April is Alcohol Awareness Month. While those of us in the hospital setting may come in contact with patients at risk for or experiencing alcohol withdrawal, we all know that a critical component of alcohol awareness is prevention. This year’s theme is “Healthy Choices, Healthy Communities: Prevent Underage Drinking."  Won’t you read more about this and help spread the word?

One of those quirky nursing things

clock March 23, 2012 06:52 by author Lisa Bonsall, MSN, RN, CRNP

Have you ever cared for one of those patients who is ‘borderline’ unstable? You know --- kind of stable, but not well enough for you to feel too optimistic that they won’t crash? In the Medical Intensive Care Unit where I worked, I can recall many times where we had this one habit to help us get through the shift and keep a patient stable. Sounds silly, almost superstitious, but sometimes it worked…and I’m wondering if any of you have similar quirks or traditions that you use in your own practice. 

What is it? Here are some examples:

A patient is admitted and we settle him in his room – ECG monitor on, vital signs taken, alarms set, I.V. access established, history taken, and physical assessment completed. He seems fairly stable but when you walk out of the room, his alarm sounds for a systolic blood pressure of 90 mm Hg. His initial blood pressure had been 116/78. Your colleague asks, “Do you want some I.V. fluids?” to which you reply “Yes, let me just keep it in the room.” 

Another patient, who had been on the unit for a few weeks and had resolving ARDS (acute respiratory distress syndrome) was extubated 2 days ago and had been doing well breathing on her own. Throughout the shift, however, her oxygen requirements are increasing and her breathing is becoming more labored. The respiratory therapist asks “Do you think she’ll be reintubated?” and you reply “Please bring a ventilator to her room, just in case.” 

I can think of many patient scenarios similar to these, where we’d bring I.V. catheters, vasopressors or other medications, even urinary catheters, into the room but then didn’t need to use them. I know part of this is being prepared and having a treatment or intervention ‘ready to go’ is something that, as nurses, we do all the time. However, sometimes it seemed that the act of bringing something into the patient’s room was enough to keep him or her stable. Just coincidence? Probably. But if it works…

The impact of SBAR

clock January 30, 2012 15:52 by author Lisa Bonsall, MSN, RN, CRNP

A while back, I wrote a blog post about using SBAR (Situation-Background-Assessment-Recommendation) as a method to help organize change-of-shift report. First implemented by the U.S. Navy to reduce miscommunications, use of this tool is becoming more widespread in healthcare settings. It has been theorized that the use of a standardized approach such as SBAR creates a “common language” among healthcare professionals and thereby decreases communication errors and may even impact our behavior. A recent study published in Health Care Management Review explored this potential impact of SBAR on the daily activities of nurses.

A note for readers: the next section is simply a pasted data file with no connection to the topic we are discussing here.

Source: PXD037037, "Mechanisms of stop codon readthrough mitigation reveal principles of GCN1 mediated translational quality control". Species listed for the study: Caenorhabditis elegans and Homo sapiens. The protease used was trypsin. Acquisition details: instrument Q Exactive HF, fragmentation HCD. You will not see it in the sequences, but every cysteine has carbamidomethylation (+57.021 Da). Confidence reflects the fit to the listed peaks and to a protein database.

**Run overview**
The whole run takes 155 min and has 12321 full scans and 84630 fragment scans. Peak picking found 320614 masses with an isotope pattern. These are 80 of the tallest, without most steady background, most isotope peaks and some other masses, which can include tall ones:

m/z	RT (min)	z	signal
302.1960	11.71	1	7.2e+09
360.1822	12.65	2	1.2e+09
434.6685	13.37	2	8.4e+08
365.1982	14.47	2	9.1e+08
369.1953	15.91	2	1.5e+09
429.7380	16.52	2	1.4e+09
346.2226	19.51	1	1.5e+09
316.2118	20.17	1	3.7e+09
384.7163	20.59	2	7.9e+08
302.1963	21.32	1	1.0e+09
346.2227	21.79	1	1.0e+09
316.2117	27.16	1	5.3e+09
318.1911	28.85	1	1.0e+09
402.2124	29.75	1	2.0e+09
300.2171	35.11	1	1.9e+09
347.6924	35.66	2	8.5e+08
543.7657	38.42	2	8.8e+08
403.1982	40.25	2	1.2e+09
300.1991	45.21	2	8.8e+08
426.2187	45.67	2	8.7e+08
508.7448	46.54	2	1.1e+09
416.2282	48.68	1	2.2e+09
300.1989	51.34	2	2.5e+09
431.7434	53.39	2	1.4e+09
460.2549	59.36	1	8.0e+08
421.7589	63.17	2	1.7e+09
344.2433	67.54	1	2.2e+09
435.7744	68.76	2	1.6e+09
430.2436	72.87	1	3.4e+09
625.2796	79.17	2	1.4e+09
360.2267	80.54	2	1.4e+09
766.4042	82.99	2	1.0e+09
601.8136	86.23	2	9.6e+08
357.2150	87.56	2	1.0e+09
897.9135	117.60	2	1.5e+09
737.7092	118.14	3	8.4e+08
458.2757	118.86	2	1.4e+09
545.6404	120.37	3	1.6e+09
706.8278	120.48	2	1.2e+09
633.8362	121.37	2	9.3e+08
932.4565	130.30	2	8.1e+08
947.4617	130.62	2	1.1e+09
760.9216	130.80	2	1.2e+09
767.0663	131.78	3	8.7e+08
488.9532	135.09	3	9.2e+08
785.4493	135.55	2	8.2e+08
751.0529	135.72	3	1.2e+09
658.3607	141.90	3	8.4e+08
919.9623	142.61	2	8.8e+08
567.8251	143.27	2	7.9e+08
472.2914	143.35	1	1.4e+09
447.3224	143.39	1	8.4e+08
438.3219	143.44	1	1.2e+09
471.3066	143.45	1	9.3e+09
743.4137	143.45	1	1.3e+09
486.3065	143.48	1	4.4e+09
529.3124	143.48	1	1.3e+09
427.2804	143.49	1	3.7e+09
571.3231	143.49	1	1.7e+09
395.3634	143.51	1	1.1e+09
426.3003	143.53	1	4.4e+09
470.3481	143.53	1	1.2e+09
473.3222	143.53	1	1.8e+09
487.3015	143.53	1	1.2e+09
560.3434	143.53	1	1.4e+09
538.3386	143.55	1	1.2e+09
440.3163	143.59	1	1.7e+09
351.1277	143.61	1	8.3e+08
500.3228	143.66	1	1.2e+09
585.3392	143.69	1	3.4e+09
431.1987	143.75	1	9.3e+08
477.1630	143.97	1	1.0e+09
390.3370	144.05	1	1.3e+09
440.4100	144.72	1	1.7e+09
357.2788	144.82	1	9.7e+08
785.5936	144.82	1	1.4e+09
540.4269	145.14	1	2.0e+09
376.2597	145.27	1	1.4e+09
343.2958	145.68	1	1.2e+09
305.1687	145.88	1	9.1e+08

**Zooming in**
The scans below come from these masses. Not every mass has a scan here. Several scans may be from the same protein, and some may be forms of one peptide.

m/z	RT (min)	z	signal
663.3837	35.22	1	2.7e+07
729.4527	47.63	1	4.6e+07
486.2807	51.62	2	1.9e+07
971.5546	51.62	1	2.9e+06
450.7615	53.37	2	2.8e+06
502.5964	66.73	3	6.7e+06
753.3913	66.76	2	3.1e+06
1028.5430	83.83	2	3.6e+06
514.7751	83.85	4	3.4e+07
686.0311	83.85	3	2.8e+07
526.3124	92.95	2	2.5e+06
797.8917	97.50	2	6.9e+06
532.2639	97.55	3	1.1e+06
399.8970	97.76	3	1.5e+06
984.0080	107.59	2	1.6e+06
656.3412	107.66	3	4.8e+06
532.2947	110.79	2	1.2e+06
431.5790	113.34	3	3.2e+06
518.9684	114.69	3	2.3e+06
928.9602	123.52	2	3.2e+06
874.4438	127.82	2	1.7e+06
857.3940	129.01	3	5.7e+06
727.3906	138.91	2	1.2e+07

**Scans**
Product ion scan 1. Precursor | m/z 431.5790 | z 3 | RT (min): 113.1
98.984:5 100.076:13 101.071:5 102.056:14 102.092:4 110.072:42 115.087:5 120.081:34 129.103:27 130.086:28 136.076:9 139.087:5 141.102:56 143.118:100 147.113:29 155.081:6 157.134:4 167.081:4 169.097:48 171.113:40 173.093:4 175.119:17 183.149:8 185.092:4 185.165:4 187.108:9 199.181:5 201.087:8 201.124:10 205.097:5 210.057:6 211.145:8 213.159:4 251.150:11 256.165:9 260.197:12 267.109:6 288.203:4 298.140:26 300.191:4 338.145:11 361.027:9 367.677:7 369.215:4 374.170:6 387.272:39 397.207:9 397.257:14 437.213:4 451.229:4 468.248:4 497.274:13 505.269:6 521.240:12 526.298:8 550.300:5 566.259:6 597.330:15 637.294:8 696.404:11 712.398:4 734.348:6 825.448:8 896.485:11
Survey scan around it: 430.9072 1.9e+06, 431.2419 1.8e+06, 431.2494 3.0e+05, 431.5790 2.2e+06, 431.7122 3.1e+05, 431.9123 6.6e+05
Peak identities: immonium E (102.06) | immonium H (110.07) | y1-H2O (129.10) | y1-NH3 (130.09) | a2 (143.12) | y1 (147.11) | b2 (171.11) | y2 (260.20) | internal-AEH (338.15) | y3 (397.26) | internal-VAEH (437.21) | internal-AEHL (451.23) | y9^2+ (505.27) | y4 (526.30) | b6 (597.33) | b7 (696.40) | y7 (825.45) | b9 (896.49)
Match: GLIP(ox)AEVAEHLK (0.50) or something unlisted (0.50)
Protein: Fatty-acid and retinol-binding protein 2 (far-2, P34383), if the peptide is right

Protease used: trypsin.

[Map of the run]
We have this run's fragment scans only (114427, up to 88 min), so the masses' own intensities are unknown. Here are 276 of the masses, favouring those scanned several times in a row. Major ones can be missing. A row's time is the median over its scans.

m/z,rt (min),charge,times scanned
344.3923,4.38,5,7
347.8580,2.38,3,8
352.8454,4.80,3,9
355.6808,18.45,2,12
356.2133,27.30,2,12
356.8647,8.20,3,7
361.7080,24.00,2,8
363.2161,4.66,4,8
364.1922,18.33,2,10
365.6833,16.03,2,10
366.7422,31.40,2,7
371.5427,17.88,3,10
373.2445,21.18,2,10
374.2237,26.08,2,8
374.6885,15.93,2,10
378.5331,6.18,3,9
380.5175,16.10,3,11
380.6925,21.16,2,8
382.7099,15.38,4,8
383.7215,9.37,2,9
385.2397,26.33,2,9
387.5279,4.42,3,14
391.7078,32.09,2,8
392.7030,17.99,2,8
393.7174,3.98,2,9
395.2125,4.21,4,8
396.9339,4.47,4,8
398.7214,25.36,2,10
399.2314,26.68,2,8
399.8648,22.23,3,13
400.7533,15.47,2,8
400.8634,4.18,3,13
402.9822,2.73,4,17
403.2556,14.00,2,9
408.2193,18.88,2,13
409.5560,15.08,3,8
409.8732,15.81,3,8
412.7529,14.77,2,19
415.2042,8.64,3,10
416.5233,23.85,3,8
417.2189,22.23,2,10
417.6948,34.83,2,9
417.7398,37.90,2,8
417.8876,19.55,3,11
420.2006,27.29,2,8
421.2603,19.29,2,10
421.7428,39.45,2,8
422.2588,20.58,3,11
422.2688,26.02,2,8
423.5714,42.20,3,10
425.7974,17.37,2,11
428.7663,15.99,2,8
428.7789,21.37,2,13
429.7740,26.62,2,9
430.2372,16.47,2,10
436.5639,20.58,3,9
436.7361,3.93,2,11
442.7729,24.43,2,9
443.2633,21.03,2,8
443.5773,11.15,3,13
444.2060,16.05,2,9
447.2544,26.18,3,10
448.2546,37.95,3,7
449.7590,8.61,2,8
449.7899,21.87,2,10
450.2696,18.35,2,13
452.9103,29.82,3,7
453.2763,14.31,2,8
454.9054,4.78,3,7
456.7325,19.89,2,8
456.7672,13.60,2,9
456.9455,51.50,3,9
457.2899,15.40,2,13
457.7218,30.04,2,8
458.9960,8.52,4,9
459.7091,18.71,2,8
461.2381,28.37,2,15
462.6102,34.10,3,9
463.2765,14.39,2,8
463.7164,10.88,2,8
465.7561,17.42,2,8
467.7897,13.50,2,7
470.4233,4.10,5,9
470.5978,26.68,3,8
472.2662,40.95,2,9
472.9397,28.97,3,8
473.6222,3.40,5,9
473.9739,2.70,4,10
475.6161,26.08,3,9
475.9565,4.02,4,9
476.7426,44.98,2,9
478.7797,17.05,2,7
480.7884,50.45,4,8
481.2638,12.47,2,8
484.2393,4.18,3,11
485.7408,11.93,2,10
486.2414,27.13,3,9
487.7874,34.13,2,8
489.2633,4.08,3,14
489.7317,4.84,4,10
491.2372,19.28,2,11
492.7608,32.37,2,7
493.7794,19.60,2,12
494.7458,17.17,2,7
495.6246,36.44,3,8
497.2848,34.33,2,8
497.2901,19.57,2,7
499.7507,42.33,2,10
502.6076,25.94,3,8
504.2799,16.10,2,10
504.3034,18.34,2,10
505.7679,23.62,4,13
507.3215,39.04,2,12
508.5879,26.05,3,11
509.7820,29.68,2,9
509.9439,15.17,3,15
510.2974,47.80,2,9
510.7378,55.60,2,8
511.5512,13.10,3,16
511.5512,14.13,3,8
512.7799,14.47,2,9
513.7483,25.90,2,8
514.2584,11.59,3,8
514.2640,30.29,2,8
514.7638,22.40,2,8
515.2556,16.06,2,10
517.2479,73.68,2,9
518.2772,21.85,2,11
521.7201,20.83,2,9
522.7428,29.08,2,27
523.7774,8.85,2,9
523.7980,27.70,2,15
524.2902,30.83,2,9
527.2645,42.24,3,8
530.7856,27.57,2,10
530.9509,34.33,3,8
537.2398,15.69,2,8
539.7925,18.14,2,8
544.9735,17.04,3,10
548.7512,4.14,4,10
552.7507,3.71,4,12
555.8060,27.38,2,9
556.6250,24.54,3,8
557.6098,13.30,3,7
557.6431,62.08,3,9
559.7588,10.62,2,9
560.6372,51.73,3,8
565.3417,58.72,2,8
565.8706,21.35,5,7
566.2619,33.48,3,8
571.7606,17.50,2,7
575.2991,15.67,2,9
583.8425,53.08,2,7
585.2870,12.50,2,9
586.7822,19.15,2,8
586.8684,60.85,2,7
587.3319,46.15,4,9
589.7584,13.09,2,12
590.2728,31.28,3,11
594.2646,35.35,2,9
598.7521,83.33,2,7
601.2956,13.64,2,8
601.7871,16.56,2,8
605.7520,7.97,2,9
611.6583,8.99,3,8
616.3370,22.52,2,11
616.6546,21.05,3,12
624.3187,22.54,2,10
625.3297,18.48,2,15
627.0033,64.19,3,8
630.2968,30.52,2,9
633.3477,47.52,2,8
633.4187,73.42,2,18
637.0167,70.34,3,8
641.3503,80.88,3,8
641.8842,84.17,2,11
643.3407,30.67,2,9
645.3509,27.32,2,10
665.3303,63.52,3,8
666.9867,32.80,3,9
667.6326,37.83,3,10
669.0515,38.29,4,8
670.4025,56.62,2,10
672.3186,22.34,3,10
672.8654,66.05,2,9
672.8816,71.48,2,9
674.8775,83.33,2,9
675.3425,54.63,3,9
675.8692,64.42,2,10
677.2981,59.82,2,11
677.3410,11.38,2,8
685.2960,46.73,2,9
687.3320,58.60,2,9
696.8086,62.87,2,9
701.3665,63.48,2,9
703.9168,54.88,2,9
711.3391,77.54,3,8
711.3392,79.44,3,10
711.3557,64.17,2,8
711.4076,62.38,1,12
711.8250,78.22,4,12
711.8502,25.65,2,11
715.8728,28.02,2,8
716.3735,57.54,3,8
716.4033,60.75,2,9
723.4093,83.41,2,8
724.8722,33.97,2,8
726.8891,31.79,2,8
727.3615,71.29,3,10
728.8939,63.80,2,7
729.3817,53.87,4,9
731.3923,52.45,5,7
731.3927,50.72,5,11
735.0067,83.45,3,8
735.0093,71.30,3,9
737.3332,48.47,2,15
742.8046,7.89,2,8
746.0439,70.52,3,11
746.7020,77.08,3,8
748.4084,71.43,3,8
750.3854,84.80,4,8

The researchers interviewed nurses, nurse managers, and doctors in two hospitals where implementation of the SBAR protocol was in its early stages. Analysis of the data revealed two findings: first, that most thought of SBAR as strictly a means of standardizing communication, and second, that SBAR actually had a “more far-reaching effect than just being a communication tool.” 

So what are these “far-reaching effects?”

1. Schema development – SBAR facilitated the development of schemas which help nurses make intuitive decisions.

2. Contribution to the accumulation of social capital – The common language of SBAR serves as a means to integrate nurses into the organization.

3. Providing legitimacy – The common practice also helps individuals gain credibility.

4. Shift in logic – SBAR supports a shift from individual autonomy to standardization and formalization of the nursing profession.

Interesting findings! This fairly simple tool does have far-reaching implications – for our individual practice and our profession. If we communicate more effectively, make decisions more easily, and are integrated into the organization as a credible member of the healthcare team as a nursing professional, won't that ultimately lead to better patient care and outcomes?

Reference: Vardaman, J.M., Cornell, P., Gondo, M.B., Amis, J.M., Towensend-Gervis, M., Thetford, C. (2012). Beyond communication: The role of standardized protocols in a changing health care environment. Health Care Management Review 37(1), 88-97.